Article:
Basic Techniques & Karate-Do
Imagine this: Your Sensei has just encouraged you to register for your first tournament competition. You prepare for months, only to arrive at the event and be told that your division has 30 contestants.
Or this: With Kancho’s upcoming visit, your stress level has just increased exponentially because your Sensei has recommended that you attend Dan grading.
What do these two scenarios have to do with zazen? Is it really factual that the practice of zazen can greatly reduce levels of anxiety?
You are probably aware that years of research shows substantial proof that meditation can lower your heart rate and blood pressure, calm stress disorders, and greatly enhance emotional health and wellness. But do you know how to involve zazen with Karate-do?
In its simplest form zazen (seated meditation) is a recuperative and peace-of-mind posture assumed before and after martial arts training. Zazen can be performed in crossing legs (kekkafuza) posture or in a sitting (seiza) position while maintaining a thought-free mind, yet totally aware of external influences. The level of your awareness (kakusoku) is to awaken from distraction and dullness, not concentrating on any particular object or trying to control your thoughts.
Zazen is viewed as thought without thought, thinking without thinking (hishiryo satori), a division or higher level of thought without thinking, which modern psychologists refer to as consciousness. Zazen is not a form of meditation or mental exercise. Rather, it is the return to what is regarded as the “normal human condition???; a state of mind which is free from the pressures and demands of daily life, and from any goals or desire for gain. The wish to reach any goal by performing zazen will prevent you from achieving it.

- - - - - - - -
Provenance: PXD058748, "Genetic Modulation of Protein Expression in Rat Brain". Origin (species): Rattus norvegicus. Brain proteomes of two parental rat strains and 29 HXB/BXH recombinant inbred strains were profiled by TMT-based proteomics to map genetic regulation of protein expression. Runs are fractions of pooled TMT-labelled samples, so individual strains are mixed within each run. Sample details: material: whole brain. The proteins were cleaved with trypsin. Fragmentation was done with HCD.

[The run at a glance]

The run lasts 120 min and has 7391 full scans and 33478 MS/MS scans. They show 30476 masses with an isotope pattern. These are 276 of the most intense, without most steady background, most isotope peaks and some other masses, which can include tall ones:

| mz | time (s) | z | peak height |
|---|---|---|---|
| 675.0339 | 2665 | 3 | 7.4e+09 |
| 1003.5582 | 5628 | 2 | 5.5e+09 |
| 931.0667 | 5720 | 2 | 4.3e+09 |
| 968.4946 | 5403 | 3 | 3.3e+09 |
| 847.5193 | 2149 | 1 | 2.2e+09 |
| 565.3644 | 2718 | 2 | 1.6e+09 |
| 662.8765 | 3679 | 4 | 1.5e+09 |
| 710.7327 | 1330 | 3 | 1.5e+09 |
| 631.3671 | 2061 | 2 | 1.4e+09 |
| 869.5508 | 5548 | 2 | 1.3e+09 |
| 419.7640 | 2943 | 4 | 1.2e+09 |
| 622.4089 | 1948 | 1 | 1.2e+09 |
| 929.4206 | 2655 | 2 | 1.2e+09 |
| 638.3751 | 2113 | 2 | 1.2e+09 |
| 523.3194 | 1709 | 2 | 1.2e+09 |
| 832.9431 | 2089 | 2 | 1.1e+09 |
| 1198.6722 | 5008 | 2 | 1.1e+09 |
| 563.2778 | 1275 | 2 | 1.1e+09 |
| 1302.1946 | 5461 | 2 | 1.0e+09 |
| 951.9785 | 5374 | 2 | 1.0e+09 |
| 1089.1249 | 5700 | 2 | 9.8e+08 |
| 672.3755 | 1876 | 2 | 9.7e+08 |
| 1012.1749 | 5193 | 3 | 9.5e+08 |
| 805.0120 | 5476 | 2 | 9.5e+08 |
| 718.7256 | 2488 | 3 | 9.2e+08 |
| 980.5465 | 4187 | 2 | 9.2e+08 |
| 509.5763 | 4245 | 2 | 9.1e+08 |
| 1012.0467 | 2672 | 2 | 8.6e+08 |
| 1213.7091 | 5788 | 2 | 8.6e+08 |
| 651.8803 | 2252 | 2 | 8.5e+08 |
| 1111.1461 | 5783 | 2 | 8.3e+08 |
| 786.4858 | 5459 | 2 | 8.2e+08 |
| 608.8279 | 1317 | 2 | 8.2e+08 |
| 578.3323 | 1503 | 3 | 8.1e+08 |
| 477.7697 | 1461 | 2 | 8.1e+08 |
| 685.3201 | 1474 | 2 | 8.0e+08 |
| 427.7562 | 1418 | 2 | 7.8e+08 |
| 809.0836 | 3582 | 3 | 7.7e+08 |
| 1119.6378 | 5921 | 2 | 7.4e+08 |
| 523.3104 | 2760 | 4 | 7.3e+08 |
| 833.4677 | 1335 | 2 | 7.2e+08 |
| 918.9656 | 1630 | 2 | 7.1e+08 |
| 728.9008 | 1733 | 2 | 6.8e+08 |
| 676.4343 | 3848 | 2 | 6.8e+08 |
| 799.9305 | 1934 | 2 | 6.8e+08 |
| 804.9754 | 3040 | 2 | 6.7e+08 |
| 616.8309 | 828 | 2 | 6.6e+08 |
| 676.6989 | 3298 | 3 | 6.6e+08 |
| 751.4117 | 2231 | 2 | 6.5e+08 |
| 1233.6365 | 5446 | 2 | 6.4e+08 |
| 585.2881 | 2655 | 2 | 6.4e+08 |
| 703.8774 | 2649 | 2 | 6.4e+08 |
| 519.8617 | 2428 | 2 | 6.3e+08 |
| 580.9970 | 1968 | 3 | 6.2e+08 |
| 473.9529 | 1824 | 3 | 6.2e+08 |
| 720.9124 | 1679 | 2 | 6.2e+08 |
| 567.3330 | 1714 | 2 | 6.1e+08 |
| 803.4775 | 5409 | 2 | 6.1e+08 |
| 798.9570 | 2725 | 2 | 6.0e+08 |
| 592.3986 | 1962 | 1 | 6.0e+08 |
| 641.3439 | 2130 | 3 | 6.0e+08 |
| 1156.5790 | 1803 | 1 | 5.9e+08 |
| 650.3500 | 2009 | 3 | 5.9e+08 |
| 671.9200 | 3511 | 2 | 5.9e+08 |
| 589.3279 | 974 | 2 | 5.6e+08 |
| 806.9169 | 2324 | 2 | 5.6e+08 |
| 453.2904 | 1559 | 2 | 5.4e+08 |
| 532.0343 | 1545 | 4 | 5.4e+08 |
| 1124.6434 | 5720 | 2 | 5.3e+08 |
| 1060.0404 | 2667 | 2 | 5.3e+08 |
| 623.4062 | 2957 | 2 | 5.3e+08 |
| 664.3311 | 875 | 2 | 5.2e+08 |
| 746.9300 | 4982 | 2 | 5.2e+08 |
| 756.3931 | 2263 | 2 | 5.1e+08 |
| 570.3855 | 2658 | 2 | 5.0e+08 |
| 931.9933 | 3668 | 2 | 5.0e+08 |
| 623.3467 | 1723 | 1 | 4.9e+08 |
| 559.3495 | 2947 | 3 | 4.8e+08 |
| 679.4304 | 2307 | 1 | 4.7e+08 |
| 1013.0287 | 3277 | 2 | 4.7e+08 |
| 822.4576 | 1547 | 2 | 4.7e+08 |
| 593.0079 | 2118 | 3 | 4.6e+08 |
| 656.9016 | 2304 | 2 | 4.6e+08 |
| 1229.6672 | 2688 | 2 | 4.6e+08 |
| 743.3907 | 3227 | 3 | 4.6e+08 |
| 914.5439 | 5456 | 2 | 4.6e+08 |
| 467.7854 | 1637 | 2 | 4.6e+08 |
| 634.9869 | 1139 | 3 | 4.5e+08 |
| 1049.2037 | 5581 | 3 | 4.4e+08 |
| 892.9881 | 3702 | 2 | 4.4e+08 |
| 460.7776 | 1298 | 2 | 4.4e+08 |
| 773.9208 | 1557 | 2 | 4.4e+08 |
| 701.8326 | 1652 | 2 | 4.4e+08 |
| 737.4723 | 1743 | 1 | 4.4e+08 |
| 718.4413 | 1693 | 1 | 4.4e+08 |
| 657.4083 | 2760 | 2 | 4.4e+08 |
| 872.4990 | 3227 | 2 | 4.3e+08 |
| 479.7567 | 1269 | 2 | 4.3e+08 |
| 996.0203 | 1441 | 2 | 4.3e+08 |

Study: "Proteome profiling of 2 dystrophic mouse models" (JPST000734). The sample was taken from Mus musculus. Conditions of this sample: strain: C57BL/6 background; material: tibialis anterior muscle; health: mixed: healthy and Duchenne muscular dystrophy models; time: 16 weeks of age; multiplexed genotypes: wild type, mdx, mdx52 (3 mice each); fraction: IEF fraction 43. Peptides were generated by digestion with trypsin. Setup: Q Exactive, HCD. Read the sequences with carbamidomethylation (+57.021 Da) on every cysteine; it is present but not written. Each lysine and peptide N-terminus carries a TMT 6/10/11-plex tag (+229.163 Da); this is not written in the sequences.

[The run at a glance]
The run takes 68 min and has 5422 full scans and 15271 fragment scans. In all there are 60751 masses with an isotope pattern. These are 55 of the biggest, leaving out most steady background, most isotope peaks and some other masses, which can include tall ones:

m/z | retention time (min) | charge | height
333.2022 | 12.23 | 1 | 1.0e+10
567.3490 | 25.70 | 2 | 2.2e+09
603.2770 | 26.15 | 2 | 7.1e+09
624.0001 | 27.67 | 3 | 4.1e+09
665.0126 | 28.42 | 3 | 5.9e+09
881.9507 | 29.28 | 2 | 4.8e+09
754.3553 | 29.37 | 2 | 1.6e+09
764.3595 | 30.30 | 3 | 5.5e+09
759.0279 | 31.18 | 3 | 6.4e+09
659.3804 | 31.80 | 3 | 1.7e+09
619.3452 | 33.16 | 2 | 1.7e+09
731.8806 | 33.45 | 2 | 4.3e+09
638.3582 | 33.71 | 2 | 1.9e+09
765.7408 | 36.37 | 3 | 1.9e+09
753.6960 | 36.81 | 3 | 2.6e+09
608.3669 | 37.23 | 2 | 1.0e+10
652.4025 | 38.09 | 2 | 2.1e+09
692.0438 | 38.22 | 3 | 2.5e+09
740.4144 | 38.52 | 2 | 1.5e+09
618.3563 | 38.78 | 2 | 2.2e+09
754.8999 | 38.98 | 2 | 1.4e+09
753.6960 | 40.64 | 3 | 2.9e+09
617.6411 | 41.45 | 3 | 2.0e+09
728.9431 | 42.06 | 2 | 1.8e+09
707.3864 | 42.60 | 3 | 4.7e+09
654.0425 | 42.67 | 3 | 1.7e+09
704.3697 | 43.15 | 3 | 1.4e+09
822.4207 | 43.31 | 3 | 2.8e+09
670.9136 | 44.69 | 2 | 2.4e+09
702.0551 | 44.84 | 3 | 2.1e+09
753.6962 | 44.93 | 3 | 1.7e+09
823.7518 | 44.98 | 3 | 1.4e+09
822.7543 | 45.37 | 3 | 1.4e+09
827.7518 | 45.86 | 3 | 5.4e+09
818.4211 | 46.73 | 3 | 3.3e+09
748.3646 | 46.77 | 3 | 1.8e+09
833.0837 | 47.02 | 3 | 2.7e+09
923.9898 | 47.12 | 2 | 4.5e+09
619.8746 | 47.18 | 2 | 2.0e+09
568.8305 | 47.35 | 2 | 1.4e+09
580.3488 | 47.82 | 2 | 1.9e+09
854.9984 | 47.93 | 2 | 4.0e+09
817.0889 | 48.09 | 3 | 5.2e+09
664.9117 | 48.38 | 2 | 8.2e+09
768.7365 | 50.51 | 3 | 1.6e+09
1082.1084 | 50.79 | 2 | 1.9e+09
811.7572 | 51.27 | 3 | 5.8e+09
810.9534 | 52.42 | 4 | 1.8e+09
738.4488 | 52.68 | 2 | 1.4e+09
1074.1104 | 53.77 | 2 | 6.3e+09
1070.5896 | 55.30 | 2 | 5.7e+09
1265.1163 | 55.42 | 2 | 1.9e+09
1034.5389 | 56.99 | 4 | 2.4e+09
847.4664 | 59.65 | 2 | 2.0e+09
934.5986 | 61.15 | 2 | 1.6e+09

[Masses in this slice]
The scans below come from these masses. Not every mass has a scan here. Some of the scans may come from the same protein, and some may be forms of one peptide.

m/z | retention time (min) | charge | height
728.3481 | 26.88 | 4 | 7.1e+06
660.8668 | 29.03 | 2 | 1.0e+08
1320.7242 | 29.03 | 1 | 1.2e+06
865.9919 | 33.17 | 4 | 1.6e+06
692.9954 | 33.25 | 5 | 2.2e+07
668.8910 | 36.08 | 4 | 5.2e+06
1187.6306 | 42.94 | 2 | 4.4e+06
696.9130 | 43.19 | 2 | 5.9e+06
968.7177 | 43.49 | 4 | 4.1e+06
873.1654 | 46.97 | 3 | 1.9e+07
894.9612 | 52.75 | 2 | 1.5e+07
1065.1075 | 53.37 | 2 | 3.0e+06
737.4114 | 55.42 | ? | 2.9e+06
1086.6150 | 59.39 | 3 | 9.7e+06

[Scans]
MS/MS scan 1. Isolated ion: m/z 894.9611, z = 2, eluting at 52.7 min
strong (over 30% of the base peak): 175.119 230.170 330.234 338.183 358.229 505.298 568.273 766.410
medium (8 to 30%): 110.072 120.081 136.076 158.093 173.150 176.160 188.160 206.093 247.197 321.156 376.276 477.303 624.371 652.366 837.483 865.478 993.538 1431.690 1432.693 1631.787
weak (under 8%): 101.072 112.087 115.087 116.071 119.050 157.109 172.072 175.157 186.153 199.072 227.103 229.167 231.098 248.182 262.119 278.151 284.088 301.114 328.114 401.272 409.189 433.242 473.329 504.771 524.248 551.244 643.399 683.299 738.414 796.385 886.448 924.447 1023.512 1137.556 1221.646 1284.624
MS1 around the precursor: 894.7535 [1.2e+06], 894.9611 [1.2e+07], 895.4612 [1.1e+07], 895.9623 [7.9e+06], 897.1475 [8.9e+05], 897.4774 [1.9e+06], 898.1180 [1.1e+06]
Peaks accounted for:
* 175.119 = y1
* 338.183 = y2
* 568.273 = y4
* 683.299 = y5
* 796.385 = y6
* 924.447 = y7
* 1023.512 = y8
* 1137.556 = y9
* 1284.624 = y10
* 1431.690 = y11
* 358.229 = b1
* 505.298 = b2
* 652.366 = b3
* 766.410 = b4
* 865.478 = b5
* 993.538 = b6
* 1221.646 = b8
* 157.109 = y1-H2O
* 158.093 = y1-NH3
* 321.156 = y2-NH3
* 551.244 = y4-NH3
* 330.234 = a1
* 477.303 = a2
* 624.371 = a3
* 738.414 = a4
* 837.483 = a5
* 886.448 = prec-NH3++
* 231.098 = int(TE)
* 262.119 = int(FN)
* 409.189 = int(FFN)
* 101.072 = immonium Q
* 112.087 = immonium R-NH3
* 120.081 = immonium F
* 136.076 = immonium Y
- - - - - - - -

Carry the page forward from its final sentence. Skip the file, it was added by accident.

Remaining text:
In the peace-of-mind posture, you exhale completely and take a breath (kanki-issoku). You relax by breathing calmly while attempting to maintain an empty (thought free) mind. The three components of zazen (posture, breathing, and mental attitude) should be peaceful, stable, and natural. The posture and breathing are easier to learn, and their physical benefits can be immediately felt. However, the proper mental attitude, which is of primary importance, is difficult to comprehend and attain. The pure state of zazen is freedom of mind or peace-of-mind.
In Japan, seated zazen is traditionally performed on a mat called a zabuton, while sitting on a cushion called a zafu. The common positions used to sit on the zafu are: kekkafuza (full-lotus), hankafuza (half-lotus), Burmese (a cross-legged posture in which the ankles are placed together in front of the sitter), and seiza (a kneeling posture using a bench or zafu).
It is through the practice of zazen that the Samurai arrived at the perfection of their art. This is why zazen is known as the “religion of the Samurai???.
Concepts for your review:
- Meditate: to consider, in deep thought
- Thought: the act of thinking
- Think: to consider, to reason, to surmise
Mind levels during karate movements (from highest to lowest):
- 3rd Level: Mushin, not thinking, body moves fast and naturally
- 2nd Level: Thinking sometimes, body still awkward, rhythm and timing are off
- 1st Level: Thinking too much, confused, off balance, uncoordinated
- 3rd Level: Mushin, detached thinking, no thought, body reacts instinctively
- 2nd Level: Thinking produces the four mental blocks; body movement is slow
- 1st Level: Don’t know what to do or what to think; the mind freezes
Different Mind Levels:
- Zazen: Thought-free, yet aware of external influences
- Consciousness: Mentally aware of one’s surroundings
- Meditation: Deep thinking, focused and concentrating
- Conscious: Awake, having all faculties and senses
- Daydreaming: Mind is awake but is wandering elsewhere
- Daydreaming & Driving: Awake but not using senses
- Drunk: Half awake, impaired senses
- Sleep (dreaming): Mind active, body sleeping
- Sleep (deep): Mind and body is inactive
Below 1st Level:
- Unconscious: Out cold, no faculties
- Coma: No brain waves, mind is dead but heart is still beating
- Death: No mind or no body activity of any kind